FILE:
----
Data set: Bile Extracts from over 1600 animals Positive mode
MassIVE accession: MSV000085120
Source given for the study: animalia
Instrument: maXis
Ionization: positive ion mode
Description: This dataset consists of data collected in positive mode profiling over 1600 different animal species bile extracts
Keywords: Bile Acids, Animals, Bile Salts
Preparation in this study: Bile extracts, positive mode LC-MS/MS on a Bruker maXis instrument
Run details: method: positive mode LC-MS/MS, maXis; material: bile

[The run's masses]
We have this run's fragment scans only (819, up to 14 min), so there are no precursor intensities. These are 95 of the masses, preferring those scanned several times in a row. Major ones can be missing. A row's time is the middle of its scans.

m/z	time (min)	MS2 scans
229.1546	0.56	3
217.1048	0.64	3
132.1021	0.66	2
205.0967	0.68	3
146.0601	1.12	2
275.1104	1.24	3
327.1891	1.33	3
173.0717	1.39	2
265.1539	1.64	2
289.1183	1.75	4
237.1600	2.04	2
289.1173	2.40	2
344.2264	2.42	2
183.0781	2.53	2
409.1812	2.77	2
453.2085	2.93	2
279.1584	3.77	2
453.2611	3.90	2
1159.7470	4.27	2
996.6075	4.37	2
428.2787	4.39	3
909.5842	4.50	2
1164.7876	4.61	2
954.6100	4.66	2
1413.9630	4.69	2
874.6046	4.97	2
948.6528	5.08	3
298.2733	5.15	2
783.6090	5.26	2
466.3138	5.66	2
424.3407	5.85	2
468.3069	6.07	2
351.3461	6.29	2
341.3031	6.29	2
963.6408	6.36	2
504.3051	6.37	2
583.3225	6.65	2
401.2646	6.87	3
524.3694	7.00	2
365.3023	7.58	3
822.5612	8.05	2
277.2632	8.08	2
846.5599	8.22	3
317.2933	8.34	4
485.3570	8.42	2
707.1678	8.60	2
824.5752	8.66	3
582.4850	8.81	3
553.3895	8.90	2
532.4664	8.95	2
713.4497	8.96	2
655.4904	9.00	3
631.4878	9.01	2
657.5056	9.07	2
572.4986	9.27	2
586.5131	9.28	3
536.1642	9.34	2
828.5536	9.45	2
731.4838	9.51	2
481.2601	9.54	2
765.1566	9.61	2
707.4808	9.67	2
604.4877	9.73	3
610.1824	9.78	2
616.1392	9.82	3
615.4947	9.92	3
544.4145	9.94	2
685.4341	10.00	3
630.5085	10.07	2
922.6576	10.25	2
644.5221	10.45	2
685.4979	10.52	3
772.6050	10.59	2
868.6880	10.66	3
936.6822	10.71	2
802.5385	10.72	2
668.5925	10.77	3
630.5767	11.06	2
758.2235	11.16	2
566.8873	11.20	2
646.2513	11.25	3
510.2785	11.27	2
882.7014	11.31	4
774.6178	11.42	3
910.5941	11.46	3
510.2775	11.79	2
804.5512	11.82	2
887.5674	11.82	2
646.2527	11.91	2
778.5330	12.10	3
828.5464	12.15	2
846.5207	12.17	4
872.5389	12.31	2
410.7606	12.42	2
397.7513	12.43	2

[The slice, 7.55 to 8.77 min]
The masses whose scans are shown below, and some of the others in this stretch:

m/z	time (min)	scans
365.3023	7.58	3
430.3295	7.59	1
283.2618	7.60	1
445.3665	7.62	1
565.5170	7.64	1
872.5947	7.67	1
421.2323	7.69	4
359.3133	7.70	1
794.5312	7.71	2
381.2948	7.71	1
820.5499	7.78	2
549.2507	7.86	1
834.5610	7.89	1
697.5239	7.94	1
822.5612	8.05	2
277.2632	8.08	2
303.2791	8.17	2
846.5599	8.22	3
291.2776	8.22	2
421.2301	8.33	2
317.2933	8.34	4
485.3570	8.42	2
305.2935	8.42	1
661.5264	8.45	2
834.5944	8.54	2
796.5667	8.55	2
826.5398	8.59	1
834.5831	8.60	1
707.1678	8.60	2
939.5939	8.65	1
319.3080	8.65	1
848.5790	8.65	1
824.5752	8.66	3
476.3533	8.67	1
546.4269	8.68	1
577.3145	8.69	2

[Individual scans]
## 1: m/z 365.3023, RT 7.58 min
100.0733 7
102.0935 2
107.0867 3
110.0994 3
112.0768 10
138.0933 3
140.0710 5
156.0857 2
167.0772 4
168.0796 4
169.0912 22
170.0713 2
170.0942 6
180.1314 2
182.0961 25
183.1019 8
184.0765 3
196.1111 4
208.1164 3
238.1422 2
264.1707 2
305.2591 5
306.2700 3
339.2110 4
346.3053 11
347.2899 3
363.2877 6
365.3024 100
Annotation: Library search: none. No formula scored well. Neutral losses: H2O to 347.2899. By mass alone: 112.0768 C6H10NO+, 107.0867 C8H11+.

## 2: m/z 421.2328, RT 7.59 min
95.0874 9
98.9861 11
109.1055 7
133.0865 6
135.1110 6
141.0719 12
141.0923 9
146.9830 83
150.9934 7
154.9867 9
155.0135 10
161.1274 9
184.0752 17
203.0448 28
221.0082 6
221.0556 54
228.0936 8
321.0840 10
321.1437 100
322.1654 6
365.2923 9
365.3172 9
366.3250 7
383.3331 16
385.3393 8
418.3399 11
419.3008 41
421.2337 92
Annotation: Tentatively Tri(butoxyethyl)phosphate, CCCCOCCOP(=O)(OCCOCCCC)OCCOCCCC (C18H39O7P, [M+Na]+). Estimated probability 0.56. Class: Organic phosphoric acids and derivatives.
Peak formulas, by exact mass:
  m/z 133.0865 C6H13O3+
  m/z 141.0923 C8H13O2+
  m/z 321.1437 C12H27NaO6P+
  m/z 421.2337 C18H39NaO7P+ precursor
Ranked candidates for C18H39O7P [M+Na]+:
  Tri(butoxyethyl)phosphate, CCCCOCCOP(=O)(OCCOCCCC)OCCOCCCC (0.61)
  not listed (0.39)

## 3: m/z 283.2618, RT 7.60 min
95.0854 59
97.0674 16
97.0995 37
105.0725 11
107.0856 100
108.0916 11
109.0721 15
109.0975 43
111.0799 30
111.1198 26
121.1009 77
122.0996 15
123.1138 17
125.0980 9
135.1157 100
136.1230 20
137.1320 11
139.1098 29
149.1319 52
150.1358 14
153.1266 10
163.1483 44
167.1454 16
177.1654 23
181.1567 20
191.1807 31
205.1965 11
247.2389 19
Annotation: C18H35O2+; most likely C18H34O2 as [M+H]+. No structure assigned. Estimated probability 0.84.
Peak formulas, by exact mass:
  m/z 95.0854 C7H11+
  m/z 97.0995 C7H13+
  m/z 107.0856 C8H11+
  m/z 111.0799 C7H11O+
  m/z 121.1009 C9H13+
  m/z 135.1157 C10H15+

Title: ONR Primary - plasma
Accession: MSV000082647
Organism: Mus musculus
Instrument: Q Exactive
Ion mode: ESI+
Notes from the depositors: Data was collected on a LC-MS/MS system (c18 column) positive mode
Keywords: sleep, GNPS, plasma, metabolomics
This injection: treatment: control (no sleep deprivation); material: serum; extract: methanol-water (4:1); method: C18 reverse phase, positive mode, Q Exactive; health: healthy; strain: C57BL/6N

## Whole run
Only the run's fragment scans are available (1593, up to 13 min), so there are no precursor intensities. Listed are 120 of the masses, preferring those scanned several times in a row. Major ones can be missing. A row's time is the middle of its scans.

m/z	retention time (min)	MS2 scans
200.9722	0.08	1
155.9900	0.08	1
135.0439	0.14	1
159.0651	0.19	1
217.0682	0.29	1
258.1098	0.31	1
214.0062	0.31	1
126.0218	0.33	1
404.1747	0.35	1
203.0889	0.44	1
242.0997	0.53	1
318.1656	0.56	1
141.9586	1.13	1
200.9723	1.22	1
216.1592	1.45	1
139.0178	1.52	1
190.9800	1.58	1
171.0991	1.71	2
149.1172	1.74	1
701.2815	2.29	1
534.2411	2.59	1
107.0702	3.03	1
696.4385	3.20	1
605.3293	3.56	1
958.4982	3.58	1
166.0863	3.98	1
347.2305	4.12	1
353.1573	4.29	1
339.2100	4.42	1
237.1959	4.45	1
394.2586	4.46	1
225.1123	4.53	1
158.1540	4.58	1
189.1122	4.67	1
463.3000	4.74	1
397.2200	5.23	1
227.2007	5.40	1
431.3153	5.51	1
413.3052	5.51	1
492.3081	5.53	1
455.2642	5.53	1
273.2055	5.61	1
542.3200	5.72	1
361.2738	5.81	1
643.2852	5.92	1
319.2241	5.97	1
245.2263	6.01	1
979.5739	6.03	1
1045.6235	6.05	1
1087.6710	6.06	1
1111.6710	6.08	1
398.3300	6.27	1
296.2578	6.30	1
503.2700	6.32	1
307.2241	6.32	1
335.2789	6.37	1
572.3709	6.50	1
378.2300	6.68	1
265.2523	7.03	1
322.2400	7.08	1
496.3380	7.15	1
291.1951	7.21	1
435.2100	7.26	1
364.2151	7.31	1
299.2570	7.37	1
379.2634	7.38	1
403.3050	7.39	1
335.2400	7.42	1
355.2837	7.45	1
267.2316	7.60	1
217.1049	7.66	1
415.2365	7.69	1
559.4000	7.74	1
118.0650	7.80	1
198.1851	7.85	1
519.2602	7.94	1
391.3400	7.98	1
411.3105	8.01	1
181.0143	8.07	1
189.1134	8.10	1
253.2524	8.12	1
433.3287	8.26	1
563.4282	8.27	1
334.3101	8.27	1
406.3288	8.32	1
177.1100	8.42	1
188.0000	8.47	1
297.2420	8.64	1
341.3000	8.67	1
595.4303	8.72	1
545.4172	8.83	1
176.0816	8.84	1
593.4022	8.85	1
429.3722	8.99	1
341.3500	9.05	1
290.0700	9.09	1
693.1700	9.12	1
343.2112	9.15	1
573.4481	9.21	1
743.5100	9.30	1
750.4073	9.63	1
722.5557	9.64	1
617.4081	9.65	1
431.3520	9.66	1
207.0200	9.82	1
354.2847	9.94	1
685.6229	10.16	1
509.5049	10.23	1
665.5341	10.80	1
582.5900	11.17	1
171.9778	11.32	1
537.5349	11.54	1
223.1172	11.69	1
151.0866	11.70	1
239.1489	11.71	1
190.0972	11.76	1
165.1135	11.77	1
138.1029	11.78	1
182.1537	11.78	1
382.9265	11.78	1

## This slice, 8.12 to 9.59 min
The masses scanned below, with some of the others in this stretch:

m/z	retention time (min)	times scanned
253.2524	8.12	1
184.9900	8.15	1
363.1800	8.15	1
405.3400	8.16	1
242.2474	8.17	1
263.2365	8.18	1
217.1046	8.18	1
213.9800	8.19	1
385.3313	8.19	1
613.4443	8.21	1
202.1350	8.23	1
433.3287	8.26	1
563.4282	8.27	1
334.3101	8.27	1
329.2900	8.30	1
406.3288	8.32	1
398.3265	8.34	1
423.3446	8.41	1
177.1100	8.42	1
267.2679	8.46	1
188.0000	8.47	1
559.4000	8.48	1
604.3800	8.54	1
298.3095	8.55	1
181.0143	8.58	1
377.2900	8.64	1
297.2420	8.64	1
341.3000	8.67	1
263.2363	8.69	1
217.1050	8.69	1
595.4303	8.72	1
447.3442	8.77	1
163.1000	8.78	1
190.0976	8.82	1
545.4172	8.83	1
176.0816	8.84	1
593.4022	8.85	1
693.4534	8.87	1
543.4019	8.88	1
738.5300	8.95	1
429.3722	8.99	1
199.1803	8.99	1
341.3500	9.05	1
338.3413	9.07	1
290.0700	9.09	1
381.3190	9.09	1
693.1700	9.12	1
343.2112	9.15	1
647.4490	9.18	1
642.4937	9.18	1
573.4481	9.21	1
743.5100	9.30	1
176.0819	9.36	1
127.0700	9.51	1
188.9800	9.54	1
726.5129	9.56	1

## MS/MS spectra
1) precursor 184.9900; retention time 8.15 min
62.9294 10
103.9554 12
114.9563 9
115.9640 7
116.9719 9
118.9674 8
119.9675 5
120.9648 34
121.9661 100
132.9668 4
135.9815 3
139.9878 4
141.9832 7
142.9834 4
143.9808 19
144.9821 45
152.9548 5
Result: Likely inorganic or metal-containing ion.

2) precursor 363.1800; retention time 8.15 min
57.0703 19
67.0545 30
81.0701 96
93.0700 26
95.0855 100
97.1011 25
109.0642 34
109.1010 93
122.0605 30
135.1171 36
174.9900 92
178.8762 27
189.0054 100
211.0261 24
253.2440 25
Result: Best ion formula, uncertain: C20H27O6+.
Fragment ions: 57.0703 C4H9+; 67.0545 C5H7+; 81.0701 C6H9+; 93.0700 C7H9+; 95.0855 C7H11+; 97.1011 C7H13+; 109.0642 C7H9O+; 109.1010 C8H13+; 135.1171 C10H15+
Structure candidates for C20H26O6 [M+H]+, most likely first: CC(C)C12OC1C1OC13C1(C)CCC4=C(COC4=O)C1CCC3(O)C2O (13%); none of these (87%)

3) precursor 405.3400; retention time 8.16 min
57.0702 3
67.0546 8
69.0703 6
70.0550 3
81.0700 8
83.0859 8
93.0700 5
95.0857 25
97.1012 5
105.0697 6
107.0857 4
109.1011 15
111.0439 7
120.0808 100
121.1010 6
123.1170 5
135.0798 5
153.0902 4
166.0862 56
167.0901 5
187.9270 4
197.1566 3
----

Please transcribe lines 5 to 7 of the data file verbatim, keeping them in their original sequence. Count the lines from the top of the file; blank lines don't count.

Ionization: positive ion mode
Description: This dataset consists of data collected in positive mode profiling over 1600 different animal species bile extracts
Keywords: Bile Acids, Animals, Bile Salts